PGRAS Southampton – Day 2 (there is no Day 1)

On Thursday, I attended the second day of the Archaeology department’s Postgraduate  symposium, at which every PhD student is expected to deliver an annual presentation on their research. Part timers like me are required to only present every other year, so this time I was an audience member only, and Chair for one session. I hadn’t managed to go to the first day, because I was at work. Here are some selected personal highlights of the day.

Eleonora Gandolfini kicked the day off introducing her work on MOOCs, local communities and cultural heritage. She’s looking at how the global might become local to engage communities in the archaeology of what is close to them – for a start, she’s been creating text translations of our Portus MOOC into Italian. Here presentation included a couple of pleasant surprises for me: the first mention I’d heard that Portus has a past life as a safari park (which I’m sure wasn’t news to most of my peers), and a reference to, and display of, my virtual Lego model of Building 5!

Dan Joyce followed with a review at all the low-cost technology that can be used in archaeology, then Danielle Newman looked at using ethnographic techniques to interview archaeologists on public engagement. Her mention of the difficulties of how different professional communities using terminology differently struck a chord with me, interpretation, for example, is word that I and my archaeologist peers use very differently I think.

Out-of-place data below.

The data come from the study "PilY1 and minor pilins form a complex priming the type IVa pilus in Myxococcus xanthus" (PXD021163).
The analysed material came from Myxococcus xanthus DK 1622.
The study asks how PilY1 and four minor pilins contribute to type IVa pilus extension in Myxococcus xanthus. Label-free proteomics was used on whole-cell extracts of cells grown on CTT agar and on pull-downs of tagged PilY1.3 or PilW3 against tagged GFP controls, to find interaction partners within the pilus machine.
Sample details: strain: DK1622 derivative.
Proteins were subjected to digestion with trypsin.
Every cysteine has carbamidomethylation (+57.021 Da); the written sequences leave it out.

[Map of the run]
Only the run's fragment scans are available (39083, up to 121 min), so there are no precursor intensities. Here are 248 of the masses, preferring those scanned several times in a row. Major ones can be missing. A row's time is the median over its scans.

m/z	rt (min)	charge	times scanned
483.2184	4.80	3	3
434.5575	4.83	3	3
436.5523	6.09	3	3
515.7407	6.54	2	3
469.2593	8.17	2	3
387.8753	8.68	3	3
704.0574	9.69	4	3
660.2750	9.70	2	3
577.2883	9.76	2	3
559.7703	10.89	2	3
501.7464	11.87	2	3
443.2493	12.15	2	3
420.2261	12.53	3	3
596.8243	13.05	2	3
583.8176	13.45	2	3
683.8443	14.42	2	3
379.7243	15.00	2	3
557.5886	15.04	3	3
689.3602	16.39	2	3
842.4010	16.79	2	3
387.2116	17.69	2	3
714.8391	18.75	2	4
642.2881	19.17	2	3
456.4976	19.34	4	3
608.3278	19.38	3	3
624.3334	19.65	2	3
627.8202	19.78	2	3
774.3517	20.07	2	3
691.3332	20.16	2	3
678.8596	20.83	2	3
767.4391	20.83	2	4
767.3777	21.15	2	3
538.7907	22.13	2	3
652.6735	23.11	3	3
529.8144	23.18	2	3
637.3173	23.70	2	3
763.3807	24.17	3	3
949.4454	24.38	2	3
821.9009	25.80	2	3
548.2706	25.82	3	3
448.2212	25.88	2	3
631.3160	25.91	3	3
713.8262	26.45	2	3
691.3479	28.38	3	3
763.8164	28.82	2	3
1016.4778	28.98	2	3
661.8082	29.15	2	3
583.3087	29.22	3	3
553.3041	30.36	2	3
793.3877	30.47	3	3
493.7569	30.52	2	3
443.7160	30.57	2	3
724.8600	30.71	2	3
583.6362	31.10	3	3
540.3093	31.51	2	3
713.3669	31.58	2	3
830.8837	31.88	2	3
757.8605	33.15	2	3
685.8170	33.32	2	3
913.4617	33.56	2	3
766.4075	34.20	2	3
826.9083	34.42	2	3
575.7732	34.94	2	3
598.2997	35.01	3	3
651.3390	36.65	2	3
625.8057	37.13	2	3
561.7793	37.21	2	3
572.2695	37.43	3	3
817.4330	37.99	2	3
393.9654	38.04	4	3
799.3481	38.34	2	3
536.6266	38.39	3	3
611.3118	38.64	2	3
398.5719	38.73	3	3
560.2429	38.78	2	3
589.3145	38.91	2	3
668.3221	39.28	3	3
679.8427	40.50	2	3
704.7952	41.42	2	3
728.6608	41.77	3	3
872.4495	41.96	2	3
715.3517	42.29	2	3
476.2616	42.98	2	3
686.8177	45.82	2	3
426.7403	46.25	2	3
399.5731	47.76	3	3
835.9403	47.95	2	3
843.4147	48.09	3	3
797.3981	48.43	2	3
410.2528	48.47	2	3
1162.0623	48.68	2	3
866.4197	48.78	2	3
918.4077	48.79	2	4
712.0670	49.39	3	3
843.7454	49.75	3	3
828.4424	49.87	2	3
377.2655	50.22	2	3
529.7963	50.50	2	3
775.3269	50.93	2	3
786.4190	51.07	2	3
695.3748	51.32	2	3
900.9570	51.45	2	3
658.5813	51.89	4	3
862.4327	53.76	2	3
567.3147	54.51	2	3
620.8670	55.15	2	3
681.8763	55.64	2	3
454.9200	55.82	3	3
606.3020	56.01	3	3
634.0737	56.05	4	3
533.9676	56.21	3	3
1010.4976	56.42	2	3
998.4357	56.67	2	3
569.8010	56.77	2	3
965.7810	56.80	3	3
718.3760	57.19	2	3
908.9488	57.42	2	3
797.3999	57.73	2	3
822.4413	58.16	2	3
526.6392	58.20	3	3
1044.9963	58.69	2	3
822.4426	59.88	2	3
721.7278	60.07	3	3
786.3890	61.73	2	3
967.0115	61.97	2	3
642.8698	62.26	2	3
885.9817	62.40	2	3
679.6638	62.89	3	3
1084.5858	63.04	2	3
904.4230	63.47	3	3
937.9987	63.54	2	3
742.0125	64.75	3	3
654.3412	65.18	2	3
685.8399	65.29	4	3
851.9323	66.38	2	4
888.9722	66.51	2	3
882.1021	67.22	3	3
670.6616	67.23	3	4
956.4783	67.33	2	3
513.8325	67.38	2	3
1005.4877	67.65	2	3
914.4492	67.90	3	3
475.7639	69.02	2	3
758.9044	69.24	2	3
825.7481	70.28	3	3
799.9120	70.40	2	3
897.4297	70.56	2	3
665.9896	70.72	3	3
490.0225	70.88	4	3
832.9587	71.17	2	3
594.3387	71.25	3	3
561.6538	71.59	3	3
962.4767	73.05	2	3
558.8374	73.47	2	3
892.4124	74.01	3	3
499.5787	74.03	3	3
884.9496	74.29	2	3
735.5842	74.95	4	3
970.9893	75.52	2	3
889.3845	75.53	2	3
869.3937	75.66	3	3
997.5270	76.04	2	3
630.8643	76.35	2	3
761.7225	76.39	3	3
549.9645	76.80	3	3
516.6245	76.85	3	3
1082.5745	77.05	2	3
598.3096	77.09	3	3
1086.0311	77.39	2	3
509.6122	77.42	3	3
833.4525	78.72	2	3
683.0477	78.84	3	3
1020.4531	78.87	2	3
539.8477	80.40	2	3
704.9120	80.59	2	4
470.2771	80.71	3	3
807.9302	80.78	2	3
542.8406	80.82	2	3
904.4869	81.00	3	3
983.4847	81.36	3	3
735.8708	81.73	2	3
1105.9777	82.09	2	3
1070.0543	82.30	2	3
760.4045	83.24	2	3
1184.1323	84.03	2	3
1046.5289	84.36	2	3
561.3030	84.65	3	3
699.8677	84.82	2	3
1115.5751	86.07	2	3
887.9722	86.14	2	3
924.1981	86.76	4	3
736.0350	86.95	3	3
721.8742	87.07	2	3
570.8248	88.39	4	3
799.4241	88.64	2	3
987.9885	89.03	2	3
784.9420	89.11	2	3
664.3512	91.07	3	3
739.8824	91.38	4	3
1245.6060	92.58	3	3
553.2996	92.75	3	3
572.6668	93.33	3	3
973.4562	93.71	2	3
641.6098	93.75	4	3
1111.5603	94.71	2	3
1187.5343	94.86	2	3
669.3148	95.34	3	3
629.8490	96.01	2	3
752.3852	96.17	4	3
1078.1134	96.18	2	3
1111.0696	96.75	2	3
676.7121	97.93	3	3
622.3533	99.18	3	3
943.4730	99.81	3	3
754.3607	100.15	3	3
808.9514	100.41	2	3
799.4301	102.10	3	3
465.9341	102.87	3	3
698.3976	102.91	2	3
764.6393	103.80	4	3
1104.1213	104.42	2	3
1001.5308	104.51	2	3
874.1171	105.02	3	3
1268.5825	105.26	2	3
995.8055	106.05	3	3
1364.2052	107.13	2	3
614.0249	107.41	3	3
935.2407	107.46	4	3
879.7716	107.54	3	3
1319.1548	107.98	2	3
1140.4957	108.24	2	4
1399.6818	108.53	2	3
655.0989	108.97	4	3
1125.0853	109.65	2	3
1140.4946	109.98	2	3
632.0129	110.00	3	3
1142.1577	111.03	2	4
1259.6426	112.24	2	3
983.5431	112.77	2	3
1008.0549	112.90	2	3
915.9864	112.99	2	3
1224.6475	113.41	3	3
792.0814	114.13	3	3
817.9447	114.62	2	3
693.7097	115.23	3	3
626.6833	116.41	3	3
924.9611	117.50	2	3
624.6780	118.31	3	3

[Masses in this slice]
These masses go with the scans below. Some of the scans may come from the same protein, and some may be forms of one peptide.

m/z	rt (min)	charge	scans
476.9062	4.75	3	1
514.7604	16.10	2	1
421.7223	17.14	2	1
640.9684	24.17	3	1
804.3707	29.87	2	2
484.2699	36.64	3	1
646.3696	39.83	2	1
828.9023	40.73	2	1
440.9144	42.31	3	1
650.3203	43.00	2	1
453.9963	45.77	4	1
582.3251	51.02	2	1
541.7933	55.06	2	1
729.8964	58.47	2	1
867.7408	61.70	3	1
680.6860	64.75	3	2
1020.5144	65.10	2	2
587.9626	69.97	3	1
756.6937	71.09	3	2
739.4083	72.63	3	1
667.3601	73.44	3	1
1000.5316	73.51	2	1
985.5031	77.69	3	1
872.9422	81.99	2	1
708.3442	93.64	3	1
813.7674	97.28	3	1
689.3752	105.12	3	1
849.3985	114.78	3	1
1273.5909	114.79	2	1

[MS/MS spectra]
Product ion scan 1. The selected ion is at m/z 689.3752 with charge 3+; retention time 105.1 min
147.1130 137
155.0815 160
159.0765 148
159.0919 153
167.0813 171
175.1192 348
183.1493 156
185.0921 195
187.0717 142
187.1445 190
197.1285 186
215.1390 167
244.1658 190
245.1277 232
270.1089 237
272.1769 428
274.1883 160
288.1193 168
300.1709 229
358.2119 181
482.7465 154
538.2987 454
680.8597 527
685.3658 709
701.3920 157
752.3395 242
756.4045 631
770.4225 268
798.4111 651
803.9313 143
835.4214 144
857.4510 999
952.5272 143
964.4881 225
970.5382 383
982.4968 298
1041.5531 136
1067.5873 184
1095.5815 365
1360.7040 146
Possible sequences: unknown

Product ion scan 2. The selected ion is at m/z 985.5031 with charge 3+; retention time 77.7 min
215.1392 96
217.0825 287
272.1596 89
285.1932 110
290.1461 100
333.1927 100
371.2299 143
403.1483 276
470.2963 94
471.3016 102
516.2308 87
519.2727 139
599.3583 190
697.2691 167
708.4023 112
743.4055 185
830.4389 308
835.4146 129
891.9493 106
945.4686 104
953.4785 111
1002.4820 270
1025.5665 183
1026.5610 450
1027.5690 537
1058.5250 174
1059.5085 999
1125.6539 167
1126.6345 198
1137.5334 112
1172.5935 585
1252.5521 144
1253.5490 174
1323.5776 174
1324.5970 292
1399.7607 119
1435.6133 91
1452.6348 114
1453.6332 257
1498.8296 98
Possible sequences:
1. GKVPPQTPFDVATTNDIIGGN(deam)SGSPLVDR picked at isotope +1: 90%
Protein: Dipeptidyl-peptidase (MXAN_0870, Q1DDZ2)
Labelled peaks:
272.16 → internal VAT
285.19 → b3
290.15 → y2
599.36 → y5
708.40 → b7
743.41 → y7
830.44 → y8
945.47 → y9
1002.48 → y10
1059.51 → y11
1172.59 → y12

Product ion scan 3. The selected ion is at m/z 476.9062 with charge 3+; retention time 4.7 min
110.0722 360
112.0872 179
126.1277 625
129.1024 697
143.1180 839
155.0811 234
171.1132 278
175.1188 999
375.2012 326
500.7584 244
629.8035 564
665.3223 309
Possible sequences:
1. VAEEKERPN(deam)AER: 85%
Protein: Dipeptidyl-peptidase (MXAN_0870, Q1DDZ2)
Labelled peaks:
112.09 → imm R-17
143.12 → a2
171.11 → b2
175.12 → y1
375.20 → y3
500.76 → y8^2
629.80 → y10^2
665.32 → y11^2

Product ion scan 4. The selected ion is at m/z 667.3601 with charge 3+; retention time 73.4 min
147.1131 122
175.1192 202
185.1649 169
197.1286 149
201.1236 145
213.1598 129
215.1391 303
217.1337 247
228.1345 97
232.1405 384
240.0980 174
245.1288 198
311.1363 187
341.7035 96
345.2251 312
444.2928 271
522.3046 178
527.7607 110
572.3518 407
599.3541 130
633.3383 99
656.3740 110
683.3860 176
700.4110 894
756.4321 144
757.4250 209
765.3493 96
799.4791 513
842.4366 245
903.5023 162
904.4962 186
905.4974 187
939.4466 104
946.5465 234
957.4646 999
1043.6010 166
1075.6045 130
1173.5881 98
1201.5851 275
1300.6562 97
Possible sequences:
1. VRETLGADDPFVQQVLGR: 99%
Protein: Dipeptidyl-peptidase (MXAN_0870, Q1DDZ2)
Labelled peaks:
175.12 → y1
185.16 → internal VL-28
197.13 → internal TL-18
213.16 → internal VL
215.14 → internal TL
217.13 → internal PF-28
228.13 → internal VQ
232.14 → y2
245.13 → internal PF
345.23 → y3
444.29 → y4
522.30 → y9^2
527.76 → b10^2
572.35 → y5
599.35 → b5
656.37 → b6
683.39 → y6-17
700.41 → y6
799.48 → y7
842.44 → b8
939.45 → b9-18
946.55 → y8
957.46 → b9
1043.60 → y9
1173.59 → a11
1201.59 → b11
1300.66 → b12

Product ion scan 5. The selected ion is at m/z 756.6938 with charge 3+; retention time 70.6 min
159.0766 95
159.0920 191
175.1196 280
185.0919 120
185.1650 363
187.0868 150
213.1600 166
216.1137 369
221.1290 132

For example, Trevor Rowe talked about how Augmented Reality, which most people only think of as an not-quite-there-yet technology for interpreting the past to visitors, might be used to help archaeological interpretation of data while on site. Later in the day, when Elizabeth Richley was talking about her work combining different data sources in 3D, I wondered when her work would be combined with Trevor’s to create “Archaeologist Goggles.”

In the following session, the presentation that stood out for me and, it seemed, excited the room was Leah Holguin’s talk on Disappearing Landscapes of the Gobi Desert. It seemed a lot of people wanted to share her adventures, and I must admit, with all that sand and isolation, it felt like “real” Indiana Jones style, archaeology.

I chaired a session on walls, with Nicholas Dugdale skyping in to present his analysis of Roman marble shipping, Katherine Crawford and Isobel Pinder with two different takes on Roman religious processionals, and James Miles updating us on his structural analysis of Winchester Cathedral.

The final session ended with a really tough question for Peter Brugger who is researching the use of 3D printed versions of artefacts in museums. He was challenged with a question that amounted to “what’s the point?” After all, it doesn’t weight the same, or even feel the same, its by no means a replica – what is the learning outcome of a visitor interacting with it? But something he had said in his presentation made me think he already had the answer, that fiddling with the plastic version drew visitors’ attention to the real thing. So I wonder if its not an interpretive medium as such, but should be considered rather more like museum lighting, an atmospheric, sensory effect that help people understand where to look.